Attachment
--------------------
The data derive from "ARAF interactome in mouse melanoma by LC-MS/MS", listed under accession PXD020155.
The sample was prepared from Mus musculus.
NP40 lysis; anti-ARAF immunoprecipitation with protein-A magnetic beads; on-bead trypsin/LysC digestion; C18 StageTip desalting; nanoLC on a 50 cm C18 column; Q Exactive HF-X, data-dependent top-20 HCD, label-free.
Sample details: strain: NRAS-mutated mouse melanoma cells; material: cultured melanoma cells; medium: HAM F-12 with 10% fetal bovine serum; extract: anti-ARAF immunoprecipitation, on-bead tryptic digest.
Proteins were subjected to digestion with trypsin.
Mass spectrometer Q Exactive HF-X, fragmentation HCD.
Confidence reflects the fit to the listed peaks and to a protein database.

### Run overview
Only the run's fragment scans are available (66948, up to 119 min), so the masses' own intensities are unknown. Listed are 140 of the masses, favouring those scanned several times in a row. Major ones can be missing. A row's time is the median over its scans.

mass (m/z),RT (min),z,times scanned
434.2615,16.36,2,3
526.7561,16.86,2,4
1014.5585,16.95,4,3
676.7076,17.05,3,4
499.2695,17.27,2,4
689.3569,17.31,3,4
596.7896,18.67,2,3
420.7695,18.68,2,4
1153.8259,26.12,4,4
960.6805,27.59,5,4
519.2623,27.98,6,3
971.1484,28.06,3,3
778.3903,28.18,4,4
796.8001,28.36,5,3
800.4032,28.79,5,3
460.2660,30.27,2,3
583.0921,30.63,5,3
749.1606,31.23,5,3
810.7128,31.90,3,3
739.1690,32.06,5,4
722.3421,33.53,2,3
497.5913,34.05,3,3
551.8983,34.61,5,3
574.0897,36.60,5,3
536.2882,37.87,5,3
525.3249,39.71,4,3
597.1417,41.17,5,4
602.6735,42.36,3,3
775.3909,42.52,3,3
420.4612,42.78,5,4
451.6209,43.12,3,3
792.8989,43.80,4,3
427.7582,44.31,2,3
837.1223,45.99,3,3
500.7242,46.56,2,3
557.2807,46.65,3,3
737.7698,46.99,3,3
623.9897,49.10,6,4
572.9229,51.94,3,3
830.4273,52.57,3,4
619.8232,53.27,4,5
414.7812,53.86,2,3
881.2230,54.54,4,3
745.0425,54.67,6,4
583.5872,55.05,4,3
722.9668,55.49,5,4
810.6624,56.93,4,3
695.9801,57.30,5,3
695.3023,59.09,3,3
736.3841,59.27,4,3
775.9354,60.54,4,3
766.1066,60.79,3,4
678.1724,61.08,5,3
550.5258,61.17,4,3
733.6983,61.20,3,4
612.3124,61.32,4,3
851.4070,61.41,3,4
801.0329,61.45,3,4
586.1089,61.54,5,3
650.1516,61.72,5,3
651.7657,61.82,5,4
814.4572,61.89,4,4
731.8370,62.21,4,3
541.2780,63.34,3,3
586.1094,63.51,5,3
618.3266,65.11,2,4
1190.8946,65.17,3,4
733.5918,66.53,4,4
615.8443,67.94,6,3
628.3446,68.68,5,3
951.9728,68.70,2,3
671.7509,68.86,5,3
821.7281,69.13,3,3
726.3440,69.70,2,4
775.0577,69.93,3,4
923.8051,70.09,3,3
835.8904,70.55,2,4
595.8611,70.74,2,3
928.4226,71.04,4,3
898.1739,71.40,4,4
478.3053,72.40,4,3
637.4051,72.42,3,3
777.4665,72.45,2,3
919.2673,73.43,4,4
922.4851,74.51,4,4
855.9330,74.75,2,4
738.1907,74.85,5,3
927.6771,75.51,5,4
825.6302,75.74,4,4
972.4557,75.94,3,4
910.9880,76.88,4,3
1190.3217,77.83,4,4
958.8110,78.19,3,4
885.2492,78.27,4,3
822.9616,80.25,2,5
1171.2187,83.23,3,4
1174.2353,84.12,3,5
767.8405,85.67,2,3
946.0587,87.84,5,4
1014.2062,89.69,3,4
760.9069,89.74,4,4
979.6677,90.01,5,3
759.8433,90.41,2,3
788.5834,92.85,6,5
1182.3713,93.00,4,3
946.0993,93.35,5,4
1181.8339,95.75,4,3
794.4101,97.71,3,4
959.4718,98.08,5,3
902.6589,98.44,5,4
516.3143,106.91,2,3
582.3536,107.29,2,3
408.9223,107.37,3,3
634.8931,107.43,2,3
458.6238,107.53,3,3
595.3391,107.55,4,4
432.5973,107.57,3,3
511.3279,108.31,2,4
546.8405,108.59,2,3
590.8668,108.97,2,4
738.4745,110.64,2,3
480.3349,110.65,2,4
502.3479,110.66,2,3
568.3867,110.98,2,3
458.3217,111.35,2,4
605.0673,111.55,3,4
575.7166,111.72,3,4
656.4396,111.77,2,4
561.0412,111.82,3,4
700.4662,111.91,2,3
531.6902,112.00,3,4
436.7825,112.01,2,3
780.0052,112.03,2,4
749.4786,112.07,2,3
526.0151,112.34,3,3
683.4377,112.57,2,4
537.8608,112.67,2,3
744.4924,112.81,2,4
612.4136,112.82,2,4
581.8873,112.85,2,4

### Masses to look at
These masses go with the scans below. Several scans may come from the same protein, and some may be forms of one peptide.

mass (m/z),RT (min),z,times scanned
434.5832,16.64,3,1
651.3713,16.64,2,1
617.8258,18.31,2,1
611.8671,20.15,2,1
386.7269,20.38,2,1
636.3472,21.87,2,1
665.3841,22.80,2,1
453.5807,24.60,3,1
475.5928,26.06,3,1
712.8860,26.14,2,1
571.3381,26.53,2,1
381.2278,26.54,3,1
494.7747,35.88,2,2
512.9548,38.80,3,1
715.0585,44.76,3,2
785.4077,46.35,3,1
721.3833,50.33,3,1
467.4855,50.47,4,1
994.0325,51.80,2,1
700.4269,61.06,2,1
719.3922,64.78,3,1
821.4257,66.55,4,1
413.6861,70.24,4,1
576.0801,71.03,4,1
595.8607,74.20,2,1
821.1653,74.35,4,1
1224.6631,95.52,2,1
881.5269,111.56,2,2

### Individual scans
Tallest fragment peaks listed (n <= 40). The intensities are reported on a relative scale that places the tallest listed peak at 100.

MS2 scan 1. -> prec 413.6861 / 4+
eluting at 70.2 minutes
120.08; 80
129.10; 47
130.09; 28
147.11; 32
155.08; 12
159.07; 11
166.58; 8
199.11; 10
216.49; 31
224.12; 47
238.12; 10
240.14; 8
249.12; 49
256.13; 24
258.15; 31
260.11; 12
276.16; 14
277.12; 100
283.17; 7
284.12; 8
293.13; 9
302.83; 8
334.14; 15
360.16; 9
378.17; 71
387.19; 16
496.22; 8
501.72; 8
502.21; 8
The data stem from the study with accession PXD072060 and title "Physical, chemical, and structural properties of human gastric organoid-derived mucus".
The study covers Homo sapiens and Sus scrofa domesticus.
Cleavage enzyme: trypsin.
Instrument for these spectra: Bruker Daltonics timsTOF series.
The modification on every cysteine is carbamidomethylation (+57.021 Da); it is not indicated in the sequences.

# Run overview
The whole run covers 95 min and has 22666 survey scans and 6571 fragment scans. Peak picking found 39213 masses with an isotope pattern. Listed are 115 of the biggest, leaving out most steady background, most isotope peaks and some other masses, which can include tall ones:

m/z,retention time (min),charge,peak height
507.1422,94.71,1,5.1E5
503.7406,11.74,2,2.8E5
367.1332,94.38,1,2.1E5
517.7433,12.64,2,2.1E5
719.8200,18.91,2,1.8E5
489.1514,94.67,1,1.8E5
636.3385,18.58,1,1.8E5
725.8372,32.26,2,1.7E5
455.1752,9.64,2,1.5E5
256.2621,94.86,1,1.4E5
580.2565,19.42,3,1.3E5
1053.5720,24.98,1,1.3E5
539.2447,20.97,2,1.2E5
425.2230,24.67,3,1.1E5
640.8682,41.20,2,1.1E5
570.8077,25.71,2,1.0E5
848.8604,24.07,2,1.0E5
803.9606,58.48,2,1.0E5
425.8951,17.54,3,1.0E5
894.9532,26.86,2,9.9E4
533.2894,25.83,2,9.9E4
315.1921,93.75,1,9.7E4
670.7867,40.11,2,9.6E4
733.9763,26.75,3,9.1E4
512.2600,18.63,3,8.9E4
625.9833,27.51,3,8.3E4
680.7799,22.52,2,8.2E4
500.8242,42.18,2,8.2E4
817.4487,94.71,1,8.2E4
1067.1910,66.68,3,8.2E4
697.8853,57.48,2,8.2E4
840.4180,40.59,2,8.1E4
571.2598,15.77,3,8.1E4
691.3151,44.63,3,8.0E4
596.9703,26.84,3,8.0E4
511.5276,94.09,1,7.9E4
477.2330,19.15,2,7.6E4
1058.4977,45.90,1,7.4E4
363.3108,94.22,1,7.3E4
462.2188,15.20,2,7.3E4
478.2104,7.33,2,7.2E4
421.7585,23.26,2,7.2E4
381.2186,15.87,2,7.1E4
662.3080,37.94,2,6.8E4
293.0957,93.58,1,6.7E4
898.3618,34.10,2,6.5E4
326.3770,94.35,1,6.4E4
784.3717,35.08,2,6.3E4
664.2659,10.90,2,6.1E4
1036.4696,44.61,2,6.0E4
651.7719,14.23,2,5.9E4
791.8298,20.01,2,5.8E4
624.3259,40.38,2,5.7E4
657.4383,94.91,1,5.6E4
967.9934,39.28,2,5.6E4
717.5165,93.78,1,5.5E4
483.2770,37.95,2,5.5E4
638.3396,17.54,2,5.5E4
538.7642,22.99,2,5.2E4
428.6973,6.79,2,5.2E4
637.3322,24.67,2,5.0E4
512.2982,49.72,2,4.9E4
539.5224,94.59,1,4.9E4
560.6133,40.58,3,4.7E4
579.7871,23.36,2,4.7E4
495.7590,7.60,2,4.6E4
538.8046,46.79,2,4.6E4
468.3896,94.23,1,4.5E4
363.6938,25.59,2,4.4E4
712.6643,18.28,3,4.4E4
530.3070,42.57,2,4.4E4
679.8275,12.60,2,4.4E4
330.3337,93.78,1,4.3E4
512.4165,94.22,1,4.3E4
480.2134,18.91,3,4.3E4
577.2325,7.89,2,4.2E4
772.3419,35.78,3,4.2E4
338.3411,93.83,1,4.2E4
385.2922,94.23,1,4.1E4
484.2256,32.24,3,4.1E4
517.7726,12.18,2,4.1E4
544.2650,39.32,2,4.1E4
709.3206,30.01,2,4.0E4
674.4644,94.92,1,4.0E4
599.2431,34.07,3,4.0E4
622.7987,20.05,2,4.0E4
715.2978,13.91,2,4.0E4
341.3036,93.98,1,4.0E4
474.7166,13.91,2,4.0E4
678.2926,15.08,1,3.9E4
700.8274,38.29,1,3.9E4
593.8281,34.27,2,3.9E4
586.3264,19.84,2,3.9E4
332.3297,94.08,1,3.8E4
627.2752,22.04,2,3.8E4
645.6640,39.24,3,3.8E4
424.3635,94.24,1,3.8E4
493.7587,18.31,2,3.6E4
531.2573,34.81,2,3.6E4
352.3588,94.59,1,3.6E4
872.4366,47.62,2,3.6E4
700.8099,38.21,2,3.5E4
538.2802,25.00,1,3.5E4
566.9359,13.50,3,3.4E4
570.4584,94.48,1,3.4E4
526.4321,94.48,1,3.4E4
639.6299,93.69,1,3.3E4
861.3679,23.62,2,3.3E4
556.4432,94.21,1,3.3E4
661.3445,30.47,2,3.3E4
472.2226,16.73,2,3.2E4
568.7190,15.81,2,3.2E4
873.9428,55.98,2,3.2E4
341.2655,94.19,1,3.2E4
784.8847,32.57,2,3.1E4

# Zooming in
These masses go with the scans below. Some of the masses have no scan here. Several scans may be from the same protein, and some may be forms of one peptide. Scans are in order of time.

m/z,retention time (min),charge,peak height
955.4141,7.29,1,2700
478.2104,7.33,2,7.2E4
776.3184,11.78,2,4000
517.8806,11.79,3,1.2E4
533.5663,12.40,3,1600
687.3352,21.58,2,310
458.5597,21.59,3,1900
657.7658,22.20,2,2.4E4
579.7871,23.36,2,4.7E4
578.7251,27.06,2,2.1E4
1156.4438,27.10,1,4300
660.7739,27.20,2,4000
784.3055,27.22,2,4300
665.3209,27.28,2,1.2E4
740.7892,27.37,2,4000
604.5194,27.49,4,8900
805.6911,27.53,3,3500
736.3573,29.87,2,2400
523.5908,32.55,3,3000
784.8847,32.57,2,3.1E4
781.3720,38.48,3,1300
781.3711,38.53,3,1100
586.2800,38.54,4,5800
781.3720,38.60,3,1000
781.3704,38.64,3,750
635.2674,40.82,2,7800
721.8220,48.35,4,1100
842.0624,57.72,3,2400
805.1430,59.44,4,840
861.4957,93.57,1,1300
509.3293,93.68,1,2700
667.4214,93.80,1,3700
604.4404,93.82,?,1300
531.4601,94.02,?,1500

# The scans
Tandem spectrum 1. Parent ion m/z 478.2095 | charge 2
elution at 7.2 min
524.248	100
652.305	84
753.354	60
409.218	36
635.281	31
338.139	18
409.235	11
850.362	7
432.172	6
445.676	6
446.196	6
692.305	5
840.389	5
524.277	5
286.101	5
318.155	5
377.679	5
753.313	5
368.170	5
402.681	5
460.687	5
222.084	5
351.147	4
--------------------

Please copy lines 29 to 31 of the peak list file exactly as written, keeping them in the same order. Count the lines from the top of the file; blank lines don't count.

810.7128,31.90,3,3
739.1690,32.06,5,4
722.3421,33.53,2,3